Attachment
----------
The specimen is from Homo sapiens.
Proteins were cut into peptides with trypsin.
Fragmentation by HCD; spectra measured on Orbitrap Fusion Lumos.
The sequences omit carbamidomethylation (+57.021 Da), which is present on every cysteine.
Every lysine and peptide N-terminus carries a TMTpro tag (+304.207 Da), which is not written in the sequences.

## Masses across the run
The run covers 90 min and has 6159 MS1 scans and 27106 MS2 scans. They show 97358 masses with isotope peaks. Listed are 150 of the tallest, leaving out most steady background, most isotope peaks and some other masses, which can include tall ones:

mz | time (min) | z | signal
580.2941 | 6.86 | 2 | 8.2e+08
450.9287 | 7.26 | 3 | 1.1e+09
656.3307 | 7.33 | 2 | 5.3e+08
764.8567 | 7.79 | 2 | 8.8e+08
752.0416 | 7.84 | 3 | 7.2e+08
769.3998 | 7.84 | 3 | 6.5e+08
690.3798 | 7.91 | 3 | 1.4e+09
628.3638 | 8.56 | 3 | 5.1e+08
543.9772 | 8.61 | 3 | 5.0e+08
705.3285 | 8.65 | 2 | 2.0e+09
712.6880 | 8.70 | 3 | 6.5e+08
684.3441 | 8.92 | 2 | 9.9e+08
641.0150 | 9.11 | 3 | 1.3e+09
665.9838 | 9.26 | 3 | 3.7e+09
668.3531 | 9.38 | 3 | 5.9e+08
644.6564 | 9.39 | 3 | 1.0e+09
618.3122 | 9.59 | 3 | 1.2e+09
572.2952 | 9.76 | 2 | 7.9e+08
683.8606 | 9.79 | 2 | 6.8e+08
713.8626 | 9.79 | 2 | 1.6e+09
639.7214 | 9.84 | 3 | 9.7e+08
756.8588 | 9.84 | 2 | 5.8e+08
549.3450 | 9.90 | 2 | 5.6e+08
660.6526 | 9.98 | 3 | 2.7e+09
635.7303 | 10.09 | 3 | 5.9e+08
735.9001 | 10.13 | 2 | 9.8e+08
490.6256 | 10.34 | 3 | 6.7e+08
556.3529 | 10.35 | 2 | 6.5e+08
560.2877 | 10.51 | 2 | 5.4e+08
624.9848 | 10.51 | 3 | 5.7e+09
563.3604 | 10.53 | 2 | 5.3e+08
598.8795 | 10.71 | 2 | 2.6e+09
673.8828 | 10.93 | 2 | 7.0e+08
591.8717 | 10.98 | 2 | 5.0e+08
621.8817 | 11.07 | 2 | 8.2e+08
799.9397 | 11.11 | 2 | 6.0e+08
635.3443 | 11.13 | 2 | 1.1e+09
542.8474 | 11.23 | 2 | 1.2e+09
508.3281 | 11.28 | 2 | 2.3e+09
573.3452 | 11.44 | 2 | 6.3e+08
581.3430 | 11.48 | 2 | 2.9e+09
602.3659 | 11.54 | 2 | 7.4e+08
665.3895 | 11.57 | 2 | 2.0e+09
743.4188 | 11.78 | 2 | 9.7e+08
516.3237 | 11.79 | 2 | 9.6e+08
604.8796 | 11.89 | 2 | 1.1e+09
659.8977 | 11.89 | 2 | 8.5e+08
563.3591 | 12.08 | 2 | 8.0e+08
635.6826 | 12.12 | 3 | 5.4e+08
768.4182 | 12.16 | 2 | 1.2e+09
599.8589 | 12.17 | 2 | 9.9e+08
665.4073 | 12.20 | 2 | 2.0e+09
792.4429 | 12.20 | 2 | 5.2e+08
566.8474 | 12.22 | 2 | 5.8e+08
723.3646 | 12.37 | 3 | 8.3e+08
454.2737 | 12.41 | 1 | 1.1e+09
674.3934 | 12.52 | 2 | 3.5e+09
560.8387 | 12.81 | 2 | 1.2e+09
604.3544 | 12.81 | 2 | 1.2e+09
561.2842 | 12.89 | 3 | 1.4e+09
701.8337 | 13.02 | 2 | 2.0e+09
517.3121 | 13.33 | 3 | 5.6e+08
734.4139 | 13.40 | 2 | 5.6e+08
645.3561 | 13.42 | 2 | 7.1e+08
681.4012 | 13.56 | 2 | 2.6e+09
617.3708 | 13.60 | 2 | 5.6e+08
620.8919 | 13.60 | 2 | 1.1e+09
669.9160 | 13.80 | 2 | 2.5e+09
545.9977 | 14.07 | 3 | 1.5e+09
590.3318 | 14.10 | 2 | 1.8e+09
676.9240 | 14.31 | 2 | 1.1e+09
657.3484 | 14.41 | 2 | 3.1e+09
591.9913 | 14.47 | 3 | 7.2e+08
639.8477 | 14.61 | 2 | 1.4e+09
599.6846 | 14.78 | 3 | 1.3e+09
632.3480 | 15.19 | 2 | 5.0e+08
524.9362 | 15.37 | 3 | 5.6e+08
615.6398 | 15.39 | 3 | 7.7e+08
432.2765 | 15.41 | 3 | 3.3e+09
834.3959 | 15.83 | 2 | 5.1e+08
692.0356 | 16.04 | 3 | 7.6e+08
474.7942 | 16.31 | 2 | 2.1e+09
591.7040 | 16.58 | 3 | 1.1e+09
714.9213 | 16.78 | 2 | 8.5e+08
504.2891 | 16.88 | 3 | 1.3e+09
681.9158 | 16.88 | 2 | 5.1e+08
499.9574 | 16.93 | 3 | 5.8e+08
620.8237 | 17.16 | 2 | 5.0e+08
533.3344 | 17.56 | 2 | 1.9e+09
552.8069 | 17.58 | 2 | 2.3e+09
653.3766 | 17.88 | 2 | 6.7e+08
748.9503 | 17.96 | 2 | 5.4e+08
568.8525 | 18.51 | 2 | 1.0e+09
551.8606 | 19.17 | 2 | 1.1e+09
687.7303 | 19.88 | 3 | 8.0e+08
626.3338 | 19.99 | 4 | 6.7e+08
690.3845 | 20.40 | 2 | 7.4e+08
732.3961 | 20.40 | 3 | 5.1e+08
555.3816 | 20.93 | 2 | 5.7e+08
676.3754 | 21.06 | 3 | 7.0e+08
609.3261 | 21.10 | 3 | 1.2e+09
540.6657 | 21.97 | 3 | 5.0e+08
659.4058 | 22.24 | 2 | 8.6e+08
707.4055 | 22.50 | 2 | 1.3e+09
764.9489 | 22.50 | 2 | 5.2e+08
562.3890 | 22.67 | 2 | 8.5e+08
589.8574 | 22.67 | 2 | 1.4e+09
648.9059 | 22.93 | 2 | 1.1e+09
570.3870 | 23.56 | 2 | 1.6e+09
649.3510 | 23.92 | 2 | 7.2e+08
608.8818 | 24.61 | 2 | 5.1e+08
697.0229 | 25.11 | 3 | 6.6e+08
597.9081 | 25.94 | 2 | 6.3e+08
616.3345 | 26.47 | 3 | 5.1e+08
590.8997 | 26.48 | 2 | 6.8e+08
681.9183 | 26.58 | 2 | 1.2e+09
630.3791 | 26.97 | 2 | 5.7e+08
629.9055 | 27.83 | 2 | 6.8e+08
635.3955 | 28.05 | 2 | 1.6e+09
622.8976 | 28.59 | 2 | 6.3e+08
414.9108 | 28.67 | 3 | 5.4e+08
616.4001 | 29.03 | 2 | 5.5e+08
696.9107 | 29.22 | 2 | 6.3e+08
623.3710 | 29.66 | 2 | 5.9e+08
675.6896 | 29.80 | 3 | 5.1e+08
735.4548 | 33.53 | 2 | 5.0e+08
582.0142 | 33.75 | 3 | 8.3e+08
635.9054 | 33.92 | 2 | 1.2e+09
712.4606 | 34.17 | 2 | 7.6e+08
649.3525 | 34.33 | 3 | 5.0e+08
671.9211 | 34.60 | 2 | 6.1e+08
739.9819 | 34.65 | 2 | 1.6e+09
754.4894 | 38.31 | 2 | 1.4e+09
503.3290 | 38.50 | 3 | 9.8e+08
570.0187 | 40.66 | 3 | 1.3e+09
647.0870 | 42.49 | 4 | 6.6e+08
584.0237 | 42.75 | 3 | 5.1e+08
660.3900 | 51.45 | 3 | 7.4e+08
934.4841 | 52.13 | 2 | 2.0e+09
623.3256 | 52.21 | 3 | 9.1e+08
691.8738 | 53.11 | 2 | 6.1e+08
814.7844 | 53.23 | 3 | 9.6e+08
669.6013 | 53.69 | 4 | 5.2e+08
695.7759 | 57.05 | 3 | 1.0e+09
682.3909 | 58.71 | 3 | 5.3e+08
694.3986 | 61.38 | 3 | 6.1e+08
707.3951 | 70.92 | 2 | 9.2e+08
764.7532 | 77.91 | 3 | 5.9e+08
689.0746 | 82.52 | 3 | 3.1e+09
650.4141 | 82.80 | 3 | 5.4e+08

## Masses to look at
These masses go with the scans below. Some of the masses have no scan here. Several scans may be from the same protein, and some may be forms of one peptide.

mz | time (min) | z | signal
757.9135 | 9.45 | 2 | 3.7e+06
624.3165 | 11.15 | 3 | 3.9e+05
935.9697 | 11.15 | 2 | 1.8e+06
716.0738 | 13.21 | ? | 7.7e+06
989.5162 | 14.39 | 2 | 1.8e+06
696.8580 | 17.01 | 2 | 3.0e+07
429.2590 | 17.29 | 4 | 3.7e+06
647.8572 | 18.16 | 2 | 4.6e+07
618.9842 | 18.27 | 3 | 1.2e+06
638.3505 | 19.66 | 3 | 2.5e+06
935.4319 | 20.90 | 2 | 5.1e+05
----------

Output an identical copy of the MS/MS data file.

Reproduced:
The specimen is from Homo sapiens.
Proteins were cut into peptides with trypsin.
Fragmentation by HCD; spectra measured on Orbitrap Fusion Lumos.
The sequences omit carbamidomethylation (+57.021 Da), which is present on every cysteine.
Every lysine and peptide N-terminus carries a TMTpro tag (+304.207 Da), which is not written in the sequences.

## Masses across the run
The run covers 90 min and has 6159 MS1 scans and 27106 MS2 scans. They show 97358 masses with isotope peaks. Listed are 150 of the tallest, leaving out most steady background, most isotope peaks and some other masses, which can include tall ones:

mz | time (min) | z | signal
580.2941 | 6.86 | 2 | 8.2e+08
450.9287 | 7.26 | 3 | 1.1e+09
656.3307 | 7.33 | 2 | 5.3e+08
764.8567 | 7.79 | 2 | 8.8e+08
752.0416 | 7.84 | 3 | 7.2e+08
769.3998 | 7.84 | 3 | 6.5e+08
690.3798 | 7.91 | 3 | 1.4e+09
628.3638 | 8.56 | 3 | 5.1e+08
543.9772 | 8.61 | 3 | 5.0e+08
705.3285 | 8.65 | 2 | 2.0e+09
712.6880 | 8.70 | 3 | 6.5e+08
684.3441 | 8.92 | 2 | 9.9e+08
641.0150 | 9.11 | 3 | 1.3e+09
665.9838 | 9.26 | 3 | 3.7e+09
668.3531 | 9.38 | 3 | 5.9e+08
644.6564 | 9.39 | 3 | 1.0e+09
618.3122 | 9.59 | 3 | 1.2e+09
572.2952 | 9.76 | 2 | 7.9e+08
683.8606 | 9.79 | 2 | 6.8e+08
713.8626 | 9.79 | 2 | 1.6e+09
639.7214 | 9.84 | 3 | 9.7e+08
756.8588 | 9.84 | 2 | 5.8e+08
549.3450 | 9.90 | 2 | 5.6e+08
660.6526 | 9.98 | 3 | 2.7e+09
635.7303 | 10.09 | 3 | 5.9e+08
735.9001 | 10.13 | 2 | 9.8e+08
490.6256 | 10.34 | 3 | 6.7e+08
556.3529 | 10.35 | 2 | 6.5e+08
560.2877 | 10.51 | 2 | 5.4e+08
624.9848 | 10.51 | 3 | 5.7e+09
563.3604 | 10.53 | 2 | 5.3e+08
598.8795 | 10.71 | 2 | 2.6e+09
673.8828 | 10.93 | 2 | 7.0e+08
591.8717 | 10.98 | 2 | 5.0e+08
621.8817 | 11.07 | 2 | 8.2e+08
799.9397 | 11.11 | 2 | 6.0e+08
635.3443 | 11.13 | 2 | 1.1e+09
542.8474 | 11.23 | 2 | 1.2e+09
508.3281 | 11.28 | 2 | 2.3e+09
573.3452 | 11.44 | 2 | 6.3e+08
581.3430 | 11.48 | 2 | 2.9e+09
602.3659 | 11.54 | 2 | 7.4e+08
665.3895 | 11.57 | 2 | 2.0e+09
743.4188 | 11.78 | 2 | 9.7e+08
516.3237 | 11.79 | 2 | 9.6e+08
604.8796 | 11.89 | 2 | 1.1e+09
659.8977 | 11.89 | 2 | 8.5e+08
563.3591 | 12.08 | 2 | 8.0e+08
635.6826 | 12.12 | 3 | 5.4e+08
768.4182 | 12.16 | 2 | 1.2e+09
599.8589 | 12.17 | 2 | 9.9e+08
665.4073 | 12.20 | 2 | 2.0e+09
792.4429 | 12.20 | 2 | 5.2e+08
566.8474 | 12.22 | 2 | 5.8e+08
723.3646 | 12.37 | 3 | 8.3e+08
454.2737 | 12.41 | 1 | 1.1e+09
674.3934 | 12.52 | 2 | 3.5e+09
560.8387 | 12.81 | 2 | 1.2e+09
604.3544 | 12.81 | 2 | 1.2e+09
561.2842 | 12.89 | 3 | 1.4e+09
701.8337 | 13.02 | 2 | 2.0e+09
517.3121 | 13.33 | 3 | 5.6e+08
734.4139 | 13.40 | 2 | 5.6e+08
645.3561 | 13.42 | 2 | 7.1e+08
681.4012 | 13.56 | 2 | 2.6e+09
617.3708 | 13.60 | 2 | 5.6e+08
620.8919 | 13.60 | 2 | 1.1e+09
669.9160 | 13.80 | 2 | 2.5e+09
545.9977 | 14.07 | 3 | 1.5e+09
590.3318 | 14.10 | 2 | 1.8e+09
676.9240 | 14.31 | 2 | 1.1e+09
657.3484 | 14.41 | 2 | 3.1e+09
591.9913 | 14.47 | 3 | 7.2e+08
639.8477 | 14.61 | 2 | 1.4e+09
599.6846 | 14.78 | 3 | 1.3e+09
632.3480 | 15.19 | 2 | 5.0e+08
524.9362 | 15.37 | 3 | 5.6e+08
615.6398 | 15.39 | 3 | 7.7e+08
432.2765 | 15.41 | 3 | 3.3e+09
834.3959 | 15.83 | 2 | 5.1e+08
692.0356 | 16.04 | 3 | 7.6e+08
474.7942 | 16.31 | 2 | 2.1e+09
591.7040 | 16.58 | 3 | 1.1e+09
714.9213 | 16.78 | 2 | 8.5e+08
504.2891 | 16.88 | 3 | 1.3e+09
681.9158 | 16.88 | 2 | 5.1e+08
499.9574 | 16.93 | 3 | 5.8e+08
620.8237 | 17.16 | 2 | 5.0e+08
533.3344 | 17.56 | 2 | 1.9e+09
552.8069 | 17.58 | 2 | 2.3e+09
653.3766 | 17.88 | 2 | 6.7e+08
748.9503 | 17.96 | 2 | 5.4e+08
568.8525 | 18.51 | 2 | 1.0e+09
551.8606 | 19.17 | 2 | 1.1e+09
687.7303 | 19.88 | 3 | 8.0e+08
626.3338 | 19.99 | 4 | 6.7e+08
690.3845 | 20.40 | 2 | 7.4e+08
732.3961 | 20.40 | 3 | 5.1e+08
555.3816 | 20.93 | 2 | 5.7e+08
676.3754 | 21.06 | 3 | 7.0e+08
609.3261 | 21.10 | 3 | 1.2e+09
540.6657 | 21.97 | 3 | 5.0e+08
659.4058 | 22.24 | 2 | 8.6e+08
707.4055 | 22.50 | 2 | 1.3e+09
764.9489 | 22.50 | 2 | 5.2e+08
562.3890 | 22.67 | 2 | 8.5e+08
589.8574 | 22.67 | 2 | 1.4e+09
648.9059 | 22.93 | 2 | 1.1e+09
570.3870 | 23.56 | 2 | 1.6e+09
649.3510 | 23.92 | 2 | 7.2e+08
608.8818 | 24.61 | 2 | 5.1e+08
697.0229 | 25.11 | 3 | 6.6e+08
597.9081 | 25.94 | 2 | 6.3e+08
616.3345 | 26.47 | 3 | 5.1e+08
590.8997 | 26.48 | 2 | 6.8e+08
681.9183 | 26.58 | 2 | 1.2e+09
630.3791 | 26.97 | 2 | 5.7e+08
629.9055 | 27.83 | 2 | 6.8e+08
635.3955 | 28.05 | 2 | 1.6e+09
622.8976 | 28.59 | 2 | 6.3e+08
414.9108 | 28.67 | 3 | 5.4e+08
616.4001 | 29.03 | 2 | 5.5e+08
696.9107 | 29.22 | 2 | 6.3e+08
623.3710 | 29.66 | 2 | 5.9e+08
675.6896 | 29.80 | 3 | 5.1e+08
735.4548 | 33.53 | 2 | 5.0e+08
582.0142 | 33.75 | 3 | 8.3e+08
635.9054 | 33.92 | 2 | 1.2e+09
712.4606 | 34.17 | 2 | 7.6e+08
649.3525 | 34.33 | 3 | 5.0e+08
671.9211 | 34.60 | 2 | 6.1e+08
739.9819 | 34.65 | 2 | 1.6e+09
754.4894 | 38.31 | 2 | 1.4e+09
503.3290 | 38.50 | 3 | 9.8e+08
570.0187 | 40.66 | 3 | 1.3e+09
647.0870 | 42.49 | 4 | 6.6e+08
584.0237 | 42.75 | 3 | 5.1e+08
660.3900 | 51.45 | 3 | 7.4e+08
934.4841 | 52.13 | 2 | 2.0e+09
623.3256 | 52.21 | 3 | 9.1e+08
691.8738 | 53.11 | 2 | 6.1e+08
814.7844 | 53.23 | 3 | 9.6e+08
669.6013 | 53.69 | 4 | 5.2e+08
695.7759 | 57.05 | 3 | 1.0e+09
682.3909 | 58.71 | 3 | 5.3e+08
694.3986 | 61.38 | 3 | 6.1e+08
707.3951 | 70.92 | 2 | 9.2e+08
764.7532 | 77.91 | 3 | 5.9e+08
689.0746 | 82.52 | 3 | 3.1e+09
650.4141 | 82.80 | 3 | 5.4e+08

## Masses to look at
These masses go with the scans below. Some of the masses have no scan here. Several scans may be from the same protein, and some may be forms of one peptide.

mz | time (min) | z | signal
757.9135 | 9.45 | 2 | 3.7e+06
624.3165 | 11.15 | 3 | 3.9e+05
935.9697 | 11.15 | 2 | 1.8e+06
716.0738 | 13.21 | ? | 7.7e+06
989.5162 | 14.39 | 2 | 1.8e+06
696.8580 | 17.01 | 2 | 3.0e+07
429.2590 | 17.29 | 4 | 3.7e+06
647.8572 | 18.16 | 2 | 4.6e+07
618.9842 | 18.27 | 3 | 1.2e+06
638.3505 | 19.66 | 3 | 2.5e+06
935.4319 | 20.90 | 2 | 5.1e+05